Q: Your organization is also hosting a Home Fire Escape Plan Contest? What can you tell us about the contest?
A: The contest runs through Sept. 29 and is open to all residents of San Diego County. It’s very simple: Contestants must draw a simple sketch of their personal residence showing two escape routes from each room and mark where the smoke/fire alarms are located in the residence. Contestants are required to practice their escape plan with all residents of the home. We will have two $500 prizes. Winners will be randomly selected from contestants meeting the eligibility rules. Contest rules, instructions, a sample escape plan, and the entry form can be found on our website, sdfirefoundation.org.
Q: What are some quick, basic tips on how people can prepare for something like a home fire? Or a wildfire coming close to your home or job?
A: Plan and practice your home escape plan with everyone in your home twice a year: once at night with no lights on, and during the day. Be sure to teach your children how to escape on their own in case you can’t help them. Your escape plan must have two escape routes from each room. Test your smoke/fire alarms, replace batteries and never disconnect your alarm, register your cell phone at Alert San Diego to receive reverse 911 calls. This could be life-saving if a fire is getting close to your home during the night. Wildfires can move very fast, especially in windy conditions, but don’t rely solely on receiving a call. If you are uncomfortable, leave your home immediately. Make safety planning fun and do it as a family. Good information is available on our website, or at readysandiego.org or readyforwildfire.org.
Q: What are some beginner-level ways people can help prevent fires?
A: Humans start over 80 percent of fires. Be cautious and think about what you are doing. In red flag conditions when it is hot and dry, be careful not to operate machinery or drive on dry brush in such a way that can create sparks.
Also, look around your property for anything that can burn, and remove it. A clean yard with no dead bushes or trees, no debris piles, etc., is a safer yard. In the house, look for hazards such as frayed wires on things like extension cords; burnable materials, such as curtains near heaters or other heat sources; piles of rags or other flammable debris in confined spaces, like closets; etc. Just like your yard, a clean, neat house is less likely to catch fire than a messy one. Also make sure there is no clutter blocking escape routes. Keep a close watch on burning candles and have at least one fire extinguisher.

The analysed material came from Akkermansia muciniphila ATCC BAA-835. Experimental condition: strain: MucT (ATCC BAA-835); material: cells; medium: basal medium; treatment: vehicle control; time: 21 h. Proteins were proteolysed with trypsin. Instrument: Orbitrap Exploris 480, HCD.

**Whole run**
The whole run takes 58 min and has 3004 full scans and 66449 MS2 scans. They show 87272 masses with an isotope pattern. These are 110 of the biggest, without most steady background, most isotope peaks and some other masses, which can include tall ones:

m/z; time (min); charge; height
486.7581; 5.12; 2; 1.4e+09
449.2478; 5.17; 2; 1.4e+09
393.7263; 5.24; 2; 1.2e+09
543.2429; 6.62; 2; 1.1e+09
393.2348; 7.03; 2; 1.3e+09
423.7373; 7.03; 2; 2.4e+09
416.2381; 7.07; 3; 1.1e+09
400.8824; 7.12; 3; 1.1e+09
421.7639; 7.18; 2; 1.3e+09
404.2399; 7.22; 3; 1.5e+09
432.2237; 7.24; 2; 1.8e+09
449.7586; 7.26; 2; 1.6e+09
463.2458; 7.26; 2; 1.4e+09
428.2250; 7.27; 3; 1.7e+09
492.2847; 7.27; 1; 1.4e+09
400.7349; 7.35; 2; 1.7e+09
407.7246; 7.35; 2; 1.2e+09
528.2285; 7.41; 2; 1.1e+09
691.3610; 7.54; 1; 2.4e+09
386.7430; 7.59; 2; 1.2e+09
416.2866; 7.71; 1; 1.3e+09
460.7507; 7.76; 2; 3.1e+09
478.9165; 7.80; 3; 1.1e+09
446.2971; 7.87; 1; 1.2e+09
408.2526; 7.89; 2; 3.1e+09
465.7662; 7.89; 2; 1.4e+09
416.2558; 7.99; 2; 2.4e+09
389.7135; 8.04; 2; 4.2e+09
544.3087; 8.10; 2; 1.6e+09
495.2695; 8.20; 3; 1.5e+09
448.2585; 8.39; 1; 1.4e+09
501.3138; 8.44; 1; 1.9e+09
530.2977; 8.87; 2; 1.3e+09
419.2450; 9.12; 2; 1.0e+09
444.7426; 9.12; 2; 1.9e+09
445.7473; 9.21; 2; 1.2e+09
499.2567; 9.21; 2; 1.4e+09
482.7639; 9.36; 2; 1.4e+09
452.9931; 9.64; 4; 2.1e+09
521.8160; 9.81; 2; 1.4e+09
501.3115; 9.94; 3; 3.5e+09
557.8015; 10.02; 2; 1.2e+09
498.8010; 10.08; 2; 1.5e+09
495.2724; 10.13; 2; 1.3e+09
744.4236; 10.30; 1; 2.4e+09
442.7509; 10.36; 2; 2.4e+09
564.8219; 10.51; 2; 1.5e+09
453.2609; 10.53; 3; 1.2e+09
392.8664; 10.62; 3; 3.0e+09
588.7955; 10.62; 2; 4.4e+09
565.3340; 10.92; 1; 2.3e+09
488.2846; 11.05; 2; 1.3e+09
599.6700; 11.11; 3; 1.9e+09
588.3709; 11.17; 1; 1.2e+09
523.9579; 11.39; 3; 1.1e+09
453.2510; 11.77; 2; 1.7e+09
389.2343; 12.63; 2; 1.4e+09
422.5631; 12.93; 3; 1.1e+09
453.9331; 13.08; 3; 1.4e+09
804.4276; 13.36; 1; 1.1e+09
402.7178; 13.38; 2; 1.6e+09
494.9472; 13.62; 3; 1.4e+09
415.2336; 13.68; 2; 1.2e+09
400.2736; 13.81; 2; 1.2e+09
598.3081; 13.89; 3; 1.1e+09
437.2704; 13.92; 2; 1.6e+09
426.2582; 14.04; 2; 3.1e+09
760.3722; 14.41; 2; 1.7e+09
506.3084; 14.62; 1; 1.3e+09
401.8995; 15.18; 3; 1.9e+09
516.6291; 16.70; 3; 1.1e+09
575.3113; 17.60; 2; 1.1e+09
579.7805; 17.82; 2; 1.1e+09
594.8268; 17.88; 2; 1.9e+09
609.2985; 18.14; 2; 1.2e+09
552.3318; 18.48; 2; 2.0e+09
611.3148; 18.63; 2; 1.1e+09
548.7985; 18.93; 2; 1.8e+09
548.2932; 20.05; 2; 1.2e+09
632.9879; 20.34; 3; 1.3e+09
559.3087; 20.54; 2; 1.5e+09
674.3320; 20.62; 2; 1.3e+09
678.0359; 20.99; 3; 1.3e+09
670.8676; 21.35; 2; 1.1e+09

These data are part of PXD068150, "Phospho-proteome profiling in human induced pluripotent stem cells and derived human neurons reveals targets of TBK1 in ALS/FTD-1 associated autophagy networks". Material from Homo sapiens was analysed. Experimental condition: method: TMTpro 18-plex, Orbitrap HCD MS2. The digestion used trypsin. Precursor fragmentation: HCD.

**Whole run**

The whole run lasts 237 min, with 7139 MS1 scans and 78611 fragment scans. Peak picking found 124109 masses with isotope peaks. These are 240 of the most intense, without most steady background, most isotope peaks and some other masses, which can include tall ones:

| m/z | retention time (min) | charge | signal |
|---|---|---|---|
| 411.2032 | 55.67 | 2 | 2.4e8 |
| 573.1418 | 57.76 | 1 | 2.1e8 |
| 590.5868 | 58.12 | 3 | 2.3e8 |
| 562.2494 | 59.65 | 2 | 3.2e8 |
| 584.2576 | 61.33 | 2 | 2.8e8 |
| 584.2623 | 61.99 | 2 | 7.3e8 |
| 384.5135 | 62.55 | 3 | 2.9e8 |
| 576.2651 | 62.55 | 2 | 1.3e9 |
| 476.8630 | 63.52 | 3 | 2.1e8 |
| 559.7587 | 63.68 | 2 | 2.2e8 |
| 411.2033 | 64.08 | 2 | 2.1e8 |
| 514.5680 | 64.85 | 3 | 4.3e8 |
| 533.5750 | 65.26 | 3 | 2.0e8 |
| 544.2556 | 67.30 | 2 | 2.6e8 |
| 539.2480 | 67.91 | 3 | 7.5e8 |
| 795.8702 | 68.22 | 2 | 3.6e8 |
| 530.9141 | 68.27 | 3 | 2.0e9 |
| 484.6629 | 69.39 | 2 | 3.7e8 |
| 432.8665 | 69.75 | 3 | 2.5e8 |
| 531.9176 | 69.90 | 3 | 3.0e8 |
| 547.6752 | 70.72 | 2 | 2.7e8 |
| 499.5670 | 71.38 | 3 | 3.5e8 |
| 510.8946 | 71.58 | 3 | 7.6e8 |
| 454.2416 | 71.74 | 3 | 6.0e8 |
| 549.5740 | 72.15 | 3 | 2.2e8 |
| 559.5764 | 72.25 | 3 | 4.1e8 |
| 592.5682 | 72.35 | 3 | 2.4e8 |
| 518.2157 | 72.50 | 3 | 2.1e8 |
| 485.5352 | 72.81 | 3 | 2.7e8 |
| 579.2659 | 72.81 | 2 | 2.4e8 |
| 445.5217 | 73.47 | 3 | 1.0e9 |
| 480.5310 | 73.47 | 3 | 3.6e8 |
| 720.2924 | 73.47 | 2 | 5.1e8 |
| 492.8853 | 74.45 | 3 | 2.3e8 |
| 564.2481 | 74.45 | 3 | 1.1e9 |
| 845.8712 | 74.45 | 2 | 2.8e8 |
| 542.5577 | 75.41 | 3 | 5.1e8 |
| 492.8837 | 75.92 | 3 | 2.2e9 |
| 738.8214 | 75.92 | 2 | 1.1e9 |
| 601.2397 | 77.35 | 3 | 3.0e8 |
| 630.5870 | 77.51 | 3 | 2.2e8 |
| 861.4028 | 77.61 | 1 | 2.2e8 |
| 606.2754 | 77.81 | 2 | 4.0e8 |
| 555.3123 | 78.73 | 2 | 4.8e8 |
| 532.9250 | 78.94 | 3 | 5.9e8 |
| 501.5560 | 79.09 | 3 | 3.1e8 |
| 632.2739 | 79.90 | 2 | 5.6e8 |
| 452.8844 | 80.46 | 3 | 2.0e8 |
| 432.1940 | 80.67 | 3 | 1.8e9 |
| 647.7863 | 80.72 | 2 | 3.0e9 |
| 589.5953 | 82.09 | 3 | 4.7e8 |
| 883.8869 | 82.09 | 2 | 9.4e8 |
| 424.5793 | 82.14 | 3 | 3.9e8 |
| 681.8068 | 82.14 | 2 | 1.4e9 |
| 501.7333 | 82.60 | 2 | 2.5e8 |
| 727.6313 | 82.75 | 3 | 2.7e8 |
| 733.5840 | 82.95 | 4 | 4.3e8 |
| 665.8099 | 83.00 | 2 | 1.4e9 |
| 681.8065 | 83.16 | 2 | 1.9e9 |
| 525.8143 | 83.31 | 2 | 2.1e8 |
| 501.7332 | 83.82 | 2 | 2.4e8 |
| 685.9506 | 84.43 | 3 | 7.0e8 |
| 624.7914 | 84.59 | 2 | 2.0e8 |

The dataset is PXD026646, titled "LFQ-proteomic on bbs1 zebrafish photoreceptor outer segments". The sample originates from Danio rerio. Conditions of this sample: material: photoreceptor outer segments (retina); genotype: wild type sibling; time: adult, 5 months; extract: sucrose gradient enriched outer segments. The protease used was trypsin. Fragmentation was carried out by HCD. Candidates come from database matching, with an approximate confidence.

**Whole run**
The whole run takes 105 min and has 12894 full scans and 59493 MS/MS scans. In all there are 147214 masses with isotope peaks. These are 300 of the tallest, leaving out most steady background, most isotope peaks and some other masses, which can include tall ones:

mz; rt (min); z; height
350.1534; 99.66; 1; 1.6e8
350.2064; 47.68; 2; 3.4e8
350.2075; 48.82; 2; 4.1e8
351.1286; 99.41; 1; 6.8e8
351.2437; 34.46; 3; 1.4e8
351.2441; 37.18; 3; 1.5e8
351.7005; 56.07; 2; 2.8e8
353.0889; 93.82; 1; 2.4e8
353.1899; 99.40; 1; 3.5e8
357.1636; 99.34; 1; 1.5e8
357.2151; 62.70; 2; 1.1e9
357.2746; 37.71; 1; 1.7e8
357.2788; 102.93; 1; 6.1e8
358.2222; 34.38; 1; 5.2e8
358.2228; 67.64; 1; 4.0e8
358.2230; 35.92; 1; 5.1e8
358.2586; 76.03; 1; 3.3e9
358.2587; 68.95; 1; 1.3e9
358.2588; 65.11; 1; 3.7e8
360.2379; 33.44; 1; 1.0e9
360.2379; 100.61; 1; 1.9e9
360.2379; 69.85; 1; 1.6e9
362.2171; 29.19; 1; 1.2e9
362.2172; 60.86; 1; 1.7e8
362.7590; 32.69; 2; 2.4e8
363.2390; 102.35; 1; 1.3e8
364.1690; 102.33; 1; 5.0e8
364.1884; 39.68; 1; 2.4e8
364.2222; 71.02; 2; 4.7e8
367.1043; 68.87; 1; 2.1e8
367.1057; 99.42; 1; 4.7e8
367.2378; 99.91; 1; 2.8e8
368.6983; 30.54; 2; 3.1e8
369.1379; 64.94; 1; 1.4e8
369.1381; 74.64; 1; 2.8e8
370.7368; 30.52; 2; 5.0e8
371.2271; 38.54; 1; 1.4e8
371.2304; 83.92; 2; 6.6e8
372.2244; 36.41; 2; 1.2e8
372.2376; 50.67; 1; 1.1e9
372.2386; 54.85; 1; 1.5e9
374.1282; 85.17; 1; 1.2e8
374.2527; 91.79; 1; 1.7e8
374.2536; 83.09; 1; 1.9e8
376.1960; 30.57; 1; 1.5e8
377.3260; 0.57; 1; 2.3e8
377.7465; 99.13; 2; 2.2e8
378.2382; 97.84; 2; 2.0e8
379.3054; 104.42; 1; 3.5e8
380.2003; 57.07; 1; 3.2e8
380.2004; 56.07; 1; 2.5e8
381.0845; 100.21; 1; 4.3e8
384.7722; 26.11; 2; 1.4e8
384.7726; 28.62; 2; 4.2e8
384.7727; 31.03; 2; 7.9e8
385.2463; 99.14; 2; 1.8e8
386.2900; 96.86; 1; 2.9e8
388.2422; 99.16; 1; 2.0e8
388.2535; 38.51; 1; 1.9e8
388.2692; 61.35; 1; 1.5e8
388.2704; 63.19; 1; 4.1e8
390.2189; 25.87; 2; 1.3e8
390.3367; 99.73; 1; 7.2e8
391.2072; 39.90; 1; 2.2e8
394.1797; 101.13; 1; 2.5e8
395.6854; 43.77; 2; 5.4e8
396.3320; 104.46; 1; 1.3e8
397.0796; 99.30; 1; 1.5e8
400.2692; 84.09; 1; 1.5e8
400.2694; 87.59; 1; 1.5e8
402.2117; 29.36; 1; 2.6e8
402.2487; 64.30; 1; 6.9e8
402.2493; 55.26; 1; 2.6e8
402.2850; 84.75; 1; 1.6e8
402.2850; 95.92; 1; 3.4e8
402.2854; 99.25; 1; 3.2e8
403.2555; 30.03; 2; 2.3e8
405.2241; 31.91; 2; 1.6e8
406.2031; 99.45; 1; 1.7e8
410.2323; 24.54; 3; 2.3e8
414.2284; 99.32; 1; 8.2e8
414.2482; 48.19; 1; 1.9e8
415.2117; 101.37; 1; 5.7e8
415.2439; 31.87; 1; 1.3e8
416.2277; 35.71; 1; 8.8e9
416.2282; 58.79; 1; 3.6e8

Q: What has your work with the foundation taught you about yourself?
A: I never want to retire. Well, maybe I will slow down a little. I enjoy new challenges and opportunities. I have been truly blessed to have worked for strong, innovative companies, and with smart people. I have been involved with so many interesting projects and had so many experiences over the years that I can now give the benefit of this background to public safety, the fire foundation and to other nonprofits that I work with.
Q: What is the best advice you’ve ever received?
A: Work hard; be the best you can be at what you decide to do. Also, my Dad’s motto means a lot to me: “If it is to be, it is up to me.”
Q: What is one thing people would be surprised to find out about you?
A: I was born in the upper peninsula of Michigan in Marquette, which is right on Lake Superior. I am sure glad my parents moved to California when I was 5 years old. I can’t imagine those horrible winters with several feet of snow. I much prefer life as a California girl.
Q: Please describe your ideal San Diego weekend.
A: Go to a great play or concert, dinner and catching up with friends, and a special treat to go on a new adventure to do something I haven’t done before or to see something new. There’s so much to do in San Diego. Weekends are too short!
Q: What do you love about Carmel Valley?
A: The open space and trails. I like being outdoors and taking long walks. It is wonderful to have so many places to enjoy right outside my doorstep. I can take a three- to four-mile hike in my own neighborhood. I don’t need to drive anywhere!
— Lisa Deaderick is a reporter for The San Diego Union-Tribune